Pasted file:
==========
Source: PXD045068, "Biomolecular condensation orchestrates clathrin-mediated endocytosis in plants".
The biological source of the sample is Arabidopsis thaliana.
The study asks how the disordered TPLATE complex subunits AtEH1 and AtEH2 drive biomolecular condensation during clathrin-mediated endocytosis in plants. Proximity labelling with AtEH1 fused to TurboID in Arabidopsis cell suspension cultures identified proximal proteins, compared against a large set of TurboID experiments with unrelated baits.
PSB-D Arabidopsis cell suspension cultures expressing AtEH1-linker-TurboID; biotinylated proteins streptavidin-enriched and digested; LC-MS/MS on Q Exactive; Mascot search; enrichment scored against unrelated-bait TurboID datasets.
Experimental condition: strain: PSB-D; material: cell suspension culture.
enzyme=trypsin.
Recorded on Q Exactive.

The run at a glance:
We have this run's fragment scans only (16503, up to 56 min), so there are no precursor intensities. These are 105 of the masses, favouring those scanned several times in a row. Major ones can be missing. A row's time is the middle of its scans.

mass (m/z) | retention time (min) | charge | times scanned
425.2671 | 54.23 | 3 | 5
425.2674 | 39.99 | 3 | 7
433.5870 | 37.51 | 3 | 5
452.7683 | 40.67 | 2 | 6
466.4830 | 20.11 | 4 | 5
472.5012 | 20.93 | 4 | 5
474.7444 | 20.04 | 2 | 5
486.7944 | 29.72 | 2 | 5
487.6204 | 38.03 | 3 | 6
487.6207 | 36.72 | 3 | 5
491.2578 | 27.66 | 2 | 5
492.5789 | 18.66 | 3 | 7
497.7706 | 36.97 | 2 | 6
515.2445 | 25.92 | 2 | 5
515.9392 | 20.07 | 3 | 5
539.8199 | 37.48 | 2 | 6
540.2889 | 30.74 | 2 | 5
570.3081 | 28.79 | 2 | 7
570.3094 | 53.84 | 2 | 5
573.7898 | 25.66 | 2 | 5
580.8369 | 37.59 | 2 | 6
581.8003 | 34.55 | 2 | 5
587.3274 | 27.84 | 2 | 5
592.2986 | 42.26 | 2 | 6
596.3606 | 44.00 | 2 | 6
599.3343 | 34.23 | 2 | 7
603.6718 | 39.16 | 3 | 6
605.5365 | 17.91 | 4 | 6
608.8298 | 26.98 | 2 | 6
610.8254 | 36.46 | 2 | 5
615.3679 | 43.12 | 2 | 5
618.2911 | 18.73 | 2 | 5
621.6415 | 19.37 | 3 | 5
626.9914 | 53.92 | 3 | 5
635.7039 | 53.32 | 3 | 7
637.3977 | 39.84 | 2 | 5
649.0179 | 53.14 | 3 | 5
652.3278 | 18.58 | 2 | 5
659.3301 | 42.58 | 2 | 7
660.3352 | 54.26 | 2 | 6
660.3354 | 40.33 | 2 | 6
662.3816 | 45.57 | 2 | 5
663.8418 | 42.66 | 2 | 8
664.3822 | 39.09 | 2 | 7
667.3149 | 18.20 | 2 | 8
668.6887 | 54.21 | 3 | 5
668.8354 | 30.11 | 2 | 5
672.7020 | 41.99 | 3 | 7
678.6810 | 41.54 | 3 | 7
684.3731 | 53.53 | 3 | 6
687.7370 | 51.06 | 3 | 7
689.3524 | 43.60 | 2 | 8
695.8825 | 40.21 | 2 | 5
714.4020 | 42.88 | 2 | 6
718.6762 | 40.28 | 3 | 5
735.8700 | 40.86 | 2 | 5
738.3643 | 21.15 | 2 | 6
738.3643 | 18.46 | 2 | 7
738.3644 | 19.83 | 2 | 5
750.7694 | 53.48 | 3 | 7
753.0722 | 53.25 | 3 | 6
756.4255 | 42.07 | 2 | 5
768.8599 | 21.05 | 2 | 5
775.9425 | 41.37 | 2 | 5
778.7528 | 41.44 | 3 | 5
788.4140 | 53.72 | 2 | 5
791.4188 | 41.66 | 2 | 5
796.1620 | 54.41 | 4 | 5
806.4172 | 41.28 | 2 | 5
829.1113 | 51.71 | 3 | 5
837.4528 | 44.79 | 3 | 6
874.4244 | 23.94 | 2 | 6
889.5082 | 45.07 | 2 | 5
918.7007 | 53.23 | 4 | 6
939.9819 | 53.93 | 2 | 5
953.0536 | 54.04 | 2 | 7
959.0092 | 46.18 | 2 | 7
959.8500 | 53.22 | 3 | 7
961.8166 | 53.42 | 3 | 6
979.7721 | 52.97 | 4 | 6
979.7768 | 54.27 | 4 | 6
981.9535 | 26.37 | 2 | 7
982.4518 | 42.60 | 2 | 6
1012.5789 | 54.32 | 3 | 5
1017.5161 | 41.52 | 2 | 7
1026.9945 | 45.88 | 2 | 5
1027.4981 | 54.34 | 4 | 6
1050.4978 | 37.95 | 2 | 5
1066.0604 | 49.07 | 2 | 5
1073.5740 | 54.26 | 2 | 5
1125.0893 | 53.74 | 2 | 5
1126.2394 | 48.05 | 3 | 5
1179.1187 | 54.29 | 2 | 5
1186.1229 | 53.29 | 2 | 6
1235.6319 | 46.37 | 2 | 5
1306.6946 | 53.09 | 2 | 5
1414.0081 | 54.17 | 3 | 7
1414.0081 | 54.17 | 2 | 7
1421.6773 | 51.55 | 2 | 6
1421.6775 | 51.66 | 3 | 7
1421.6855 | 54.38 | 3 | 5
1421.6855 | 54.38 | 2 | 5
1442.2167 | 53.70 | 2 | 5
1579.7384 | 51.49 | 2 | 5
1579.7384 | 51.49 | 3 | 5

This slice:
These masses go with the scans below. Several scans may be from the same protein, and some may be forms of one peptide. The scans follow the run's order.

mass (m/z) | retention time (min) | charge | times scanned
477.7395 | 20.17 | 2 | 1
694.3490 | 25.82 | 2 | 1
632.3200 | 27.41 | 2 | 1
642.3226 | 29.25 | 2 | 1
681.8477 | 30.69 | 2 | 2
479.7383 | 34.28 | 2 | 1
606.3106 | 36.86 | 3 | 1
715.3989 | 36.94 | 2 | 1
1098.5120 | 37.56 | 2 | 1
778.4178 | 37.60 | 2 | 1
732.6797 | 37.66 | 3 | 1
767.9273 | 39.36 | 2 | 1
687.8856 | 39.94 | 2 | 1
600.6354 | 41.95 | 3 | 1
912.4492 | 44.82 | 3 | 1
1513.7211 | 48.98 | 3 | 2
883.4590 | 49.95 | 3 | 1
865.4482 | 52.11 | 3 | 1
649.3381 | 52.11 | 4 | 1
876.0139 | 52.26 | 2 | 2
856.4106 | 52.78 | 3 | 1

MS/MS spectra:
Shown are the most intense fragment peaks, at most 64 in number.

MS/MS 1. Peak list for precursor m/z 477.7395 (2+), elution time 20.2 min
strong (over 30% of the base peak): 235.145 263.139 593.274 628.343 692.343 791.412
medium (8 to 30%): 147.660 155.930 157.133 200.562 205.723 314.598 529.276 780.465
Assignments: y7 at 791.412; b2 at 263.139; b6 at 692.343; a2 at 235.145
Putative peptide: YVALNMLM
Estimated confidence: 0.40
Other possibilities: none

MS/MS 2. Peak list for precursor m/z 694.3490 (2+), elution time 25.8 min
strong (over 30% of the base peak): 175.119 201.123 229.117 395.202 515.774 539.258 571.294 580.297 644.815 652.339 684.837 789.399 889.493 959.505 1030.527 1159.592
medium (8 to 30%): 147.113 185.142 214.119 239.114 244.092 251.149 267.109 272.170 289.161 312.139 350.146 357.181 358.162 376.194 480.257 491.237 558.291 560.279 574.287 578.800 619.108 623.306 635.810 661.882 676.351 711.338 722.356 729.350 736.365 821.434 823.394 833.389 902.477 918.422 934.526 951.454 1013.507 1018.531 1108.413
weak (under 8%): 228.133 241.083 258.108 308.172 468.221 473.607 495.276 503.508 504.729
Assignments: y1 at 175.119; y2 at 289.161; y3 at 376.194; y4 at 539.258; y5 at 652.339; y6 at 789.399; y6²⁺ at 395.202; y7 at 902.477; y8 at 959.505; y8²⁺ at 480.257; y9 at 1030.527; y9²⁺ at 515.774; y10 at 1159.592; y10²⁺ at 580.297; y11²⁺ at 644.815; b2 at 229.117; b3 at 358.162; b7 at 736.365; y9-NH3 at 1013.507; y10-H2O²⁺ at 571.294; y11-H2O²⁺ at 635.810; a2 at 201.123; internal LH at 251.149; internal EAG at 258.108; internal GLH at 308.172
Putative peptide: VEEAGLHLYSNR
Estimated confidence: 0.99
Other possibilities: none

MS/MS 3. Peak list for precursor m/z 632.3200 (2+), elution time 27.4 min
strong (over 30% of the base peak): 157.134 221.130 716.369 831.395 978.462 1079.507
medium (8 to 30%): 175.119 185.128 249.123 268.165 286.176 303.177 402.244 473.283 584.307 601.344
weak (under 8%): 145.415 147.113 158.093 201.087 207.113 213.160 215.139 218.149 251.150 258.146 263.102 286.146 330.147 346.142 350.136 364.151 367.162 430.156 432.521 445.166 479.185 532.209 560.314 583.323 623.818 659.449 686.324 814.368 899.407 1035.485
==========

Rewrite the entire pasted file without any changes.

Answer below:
Source: PXD045068, "Biomolecular condensation orchestrates clathrin-mediated endocytosis in plants".
The biological source of the sample is Arabidopsis thaliana.
The study asks how the disordered TPLATE complex subunits AtEH1 and AtEH2 drive biomolecular condensation during clathrin-mediated endocytosis in plants. Proximity labelling with AtEH1 fused to TurboID in Arabidopsis cell suspension cultures identified proximal proteins, compared against a large set of TurboID experiments with unrelated baits.
PSB-D Arabidopsis cell suspension cultures expressing AtEH1-linker-TurboID; biotinylated proteins streptavidin-enriched and digested; LC-MS/MS on Q Exactive; Mascot search; enrichment scored against unrelated-bait TurboID datasets.
Experimental condition: strain: PSB-D; material: cell suspension culture.
enzyme=trypsin.
Recorded on Q Exactive.

The run at a glance:
We have this run's fragment scans only (16503, up to 56 min), so there are no precursor intensities. These are 105 of the masses, favouring those scanned several times in a row. Major ones can be missing. A row's time is the middle of its scans.

mass (m/z) | retention time (min) | charge | times scanned
425.2671 | 54.23 | 3 | 5
425.2674 | 39.99 | 3 | 7
433.5870 | 37.51 | 3 | 5
452.7683 | 40.67 | 2 | 6
466.4830 | 20.11 | 4 | 5
472.5012 | 20.93 | 4 | 5
474.7444 | 20.04 | 2 | 5
486.7944 | 29.72 | 2 | 5
487.6204 | 38.03 | 3 | 6
487.6207 | 36.72 | 3 | 5
491.2578 | 27.66 | 2 | 5
492.5789 | 18.66 | 3 | 7
497.7706 | 36.97 | 2 | 6
515.2445 | 25.92 | 2 | 5
515.9392 | 20.07 | 3 | 5
539.8199 | 37.48 | 2 | 6
540.2889 | 30.74 | 2 | 5
570.3081 | 28.79 | 2 | 7
570.3094 | 53.84 | 2 | 5
573.7898 | 25.66 | 2 | 5
580.8369 | 37.59 | 2 | 6
581.8003 | 34.55 | 2 | 5
587.3274 | 27.84 | 2 | 5
592.2986 | 42.26 | 2 | 6
596.3606 | 44.00 | 2 | 6
599.3343 | 34.23 | 2 | 7
603.6718 | 39.16 | 3 | 6
605.5365 | 17.91 | 4 | 6
608.8298 | 26.98 | 2 | 6
610.8254 | 36.46 | 2 | 5
615.3679 | 43.12 | 2 | 5
618.2911 | 18.73 | 2 | 5
621.6415 | 19.37 | 3 | 5
626.9914 | 53.92 | 3 | 5
635.7039 | 53.32 | 3 | 7
637.3977 | 39.84 | 2 | 5
649.0179 | 53.14 | 3 | 5
652.3278 | 18.58 | 2 | 5
659.3301 | 42.58 | 2 | 7
660.3352 | 54.26 | 2 | 6
660.3354 | 40.33 | 2 | 6
662.3816 | 45.57 | 2 | 5
663.8418 | 42.66 | 2 | 8
664.3822 | 39.09 | 2 | 7
667.3149 | 18.20 | 2 | 8
668.6887 | 54.21 | 3 | 5
668.8354 | 30.11 | 2 | 5
672.7020 | 41.99 | 3 | 7
678.6810 | 41.54 | 3 | 7
684.3731 | 53.53 | 3 | 6
687.7370 | 51.06 | 3 | 7
689.3524 | 43.60 | 2 | 8
695.8825 | 40.21 | 2 | 5
714.4020 | 42.88 | 2 | 6
718.6762 | 40.28 | 3 | 5
735.8700 | 40.86 | 2 | 5
738.3643 | 21.15 | 2 | 6
738.3643 | 18.46 | 2 | 7
738.3644 | 19.83 | 2 | 5
750.7694 | 53.48 | 3 | 7
753.0722 | 53.25 | 3 | 6
756.4255 | 42.07 | 2 | 5
768.8599 | 21.05 | 2 | 5
775.9425 | 41.37 | 2 | 5
778.7528 | 41.44 | 3 | 5
788.4140 | 53.72 | 2 | 5
791.4188 | 41.66 | 2 | 5
796.1620 | 54.41 | 4 | 5
806.4172 | 41.28 | 2 | 5
829.1113 | 51.71 | 3 | 5
837.4528 | 44.79 | 3 | 6
874.4244 | 23.94 | 2 | 6
889.5082 | 45.07 | 2 | 5
918.7007 | 53.23 | 4 | 6
939.9819 | 53.93 | 2 | 5
953.0536 | 54.04 | 2 | 7
959.0092 | 46.18 | 2 | 7
959.8500 | 53.22 | 3 | 7
961.8166 | 53.42 | 3 | 6
979.7721 | 52.97 | 4 | 6
979.7768 | 54.27 | 4 | 6
981.9535 | 26.37 | 2 | 7
982.4518 | 42.60 | 2 | 6
1012.5789 | 54.32 | 3 | 5
1017.5161 | 41.52 | 2 | 7
1026.9945 | 45.88 | 2 | 5
1027.4981 | 54.34 | 4 | 6
1050.4978 | 37.95 | 2 | 5
1066.0604 | 49.07 | 2 | 5
1073.5740 | 54.26 | 2 | 5
1125.0893 | 53.74 | 2 | 5
1126.2394 | 48.05 | 3 | 5
1179.1187 | 54.29 | 2 | 5
1186.1229 | 53.29 | 2 | 6
1235.6319 | 46.37 | 2 | 5
1306.6946 | 53.09 | 2 | 5
1414.0081 | 54.17 | 3 | 7
1414.0081 | 54.17 | 2 | 7
1421.6773 | 51.55 | 2 | 6
1421.6775 | 51.66 | 3 | 7
1421.6855 | 54.38 | 3 | 5
1421.6855 | 54.38 | 2 | 5
1442.2167 | 53.70 | 2 | 5
1579.7384 | 51.49 | 2 | 5
1579.7384 | 51.49 | 3 | 5

This slice:
These masses go with the scans below. Several scans may be from the same protein, and some may be forms of one peptide. The scans follow the run's order.

mass (m/z) | retention time (min) | charge | times scanned
477.7395 | 20.17 | 2 | 1
694.3490 | 25.82 | 2 | 1
632.3200 | 27.41 | 2 | 1
642.3226 | 29.25 | 2 | 1
681.8477 | 30.69 | 2 | 2
479.7383 | 34.28 | 2 | 1
606.3106 | 36.86 | 3 | 1
715.3989 | 36.94 | 2 | 1
1098.5120 | 37.56 | 2 | 1
778.4178 | 37.60 | 2 | 1
732.6797 | 37.66 | 3 | 1
767.9273 | 39.36 | 2 | 1
687.8856 | 39.94 | 2 | 1
600.6354 | 41.95 | 3 | 1
912.4492 | 44.82 | 3 | 1
1513.7211 | 48.98 | 3 | 2
883.4590 | 49.95 | 3 | 1
865.4482 | 52.11 | 3 | 1
649.3381 | 52.11 | 4 | 1
876.0139 | 52.26 | 2 | 2
856.4106 | 52.78 | 3 | 1

MS/MS spectra:
Shown are the most intense fragment peaks, at most 64 in number.

MS/MS 1. Peak list for precursor m/z 477.7395 (2+), elution time 20.2 min
strong (over 30% of the base peak): 235.145 263.139 593.274 628.343 692.343 791.412
medium (8 to 30%): 147.660 155.930 157.133 200.562 205.723 314.598 529.276 780.465
Assignments: y7 at 791.412; b2 at 263.139; b6 at 692.343; a2 at 235.145
Putative peptide: YVALNMLM
Estimated confidence: 0.40
Other possibilities: none

MS/MS 2. Peak list for precursor m/z 694.3490 (2+), elution time 25.8 min
strong (over 30% of the base peak): 175.119 201.123 229.117 395.202 515.774 539.258 571.294 580.297 644.815 652.339 684.837 789.399 889.493 959.505 1030.527 1159.592
medium (8 to 30%): 147.113 185.142 214.119 239.114 244.092 251.149 267.109 272.170 289.161 312.139 350.146 357.181 358.162 376.194 480.257 491.237 558.291 560.279 574.287 578.800 619.108 623.306 635.810 661.882 676.351 711.338 722.356 729.350 736.365 821.434 823.394 833.389 902.477 918.422 934.526 951.454 1013.507 1018.531 1108.413
weak (under 8%): 228.133 241.083 258.108 308.172 468.221 473.607 495.276 503.508 504.729
Assignments: y1 at 175.119; y2 at 289.161; y3 at 376.194; y4 at 539.258; y5 at 652.339; y6 at 789.399; y6²⁺ at 395.202; y7 at 902.477; y8 at 959.505; y8²⁺ at 480.257; y9 at 1030.527; y9²⁺ at 515.774; y10 at 1159.592; y10²⁺ at 580.297; y11²⁺ at 644.815; b2 at 229.117; b3 at 358.162; b7 at 736.365; y9-NH3 at 1013.507; y10-H2O²⁺ at 571.294; y11-H2O²⁺ at 635.810; a2 at 201.123; internal LH at 251.149; internal EAG at 258.108; internal GLH at 308.172
Putative peptide: VEEAGLHLYSNR
Estimated confidence: 0.99
Other possibilities: none

MS/MS 3. Peak list for precursor m/z 632.3200 (2+), elution time 27.4 min
strong (over 30% of the base peak): 157.134 221.130 716.369 831.395 978.462 1079.507
medium (8 to 30%): 175.119 185.128 249.123 268.165 286.176 303.177 402.244 473.283 584.307 601.344
weak (under 8%): 145.415 147.113 158.093 201.087 207.113 213.160 215.139 218.149 251.150 258.146 263.102 286.146 330.147 346.142 350.136 364.151 367.162 430.156 432.521 445.166 479.185 532.209 560.314 583.323 623.818 659.449 686.324 814.368 899.407 1035.485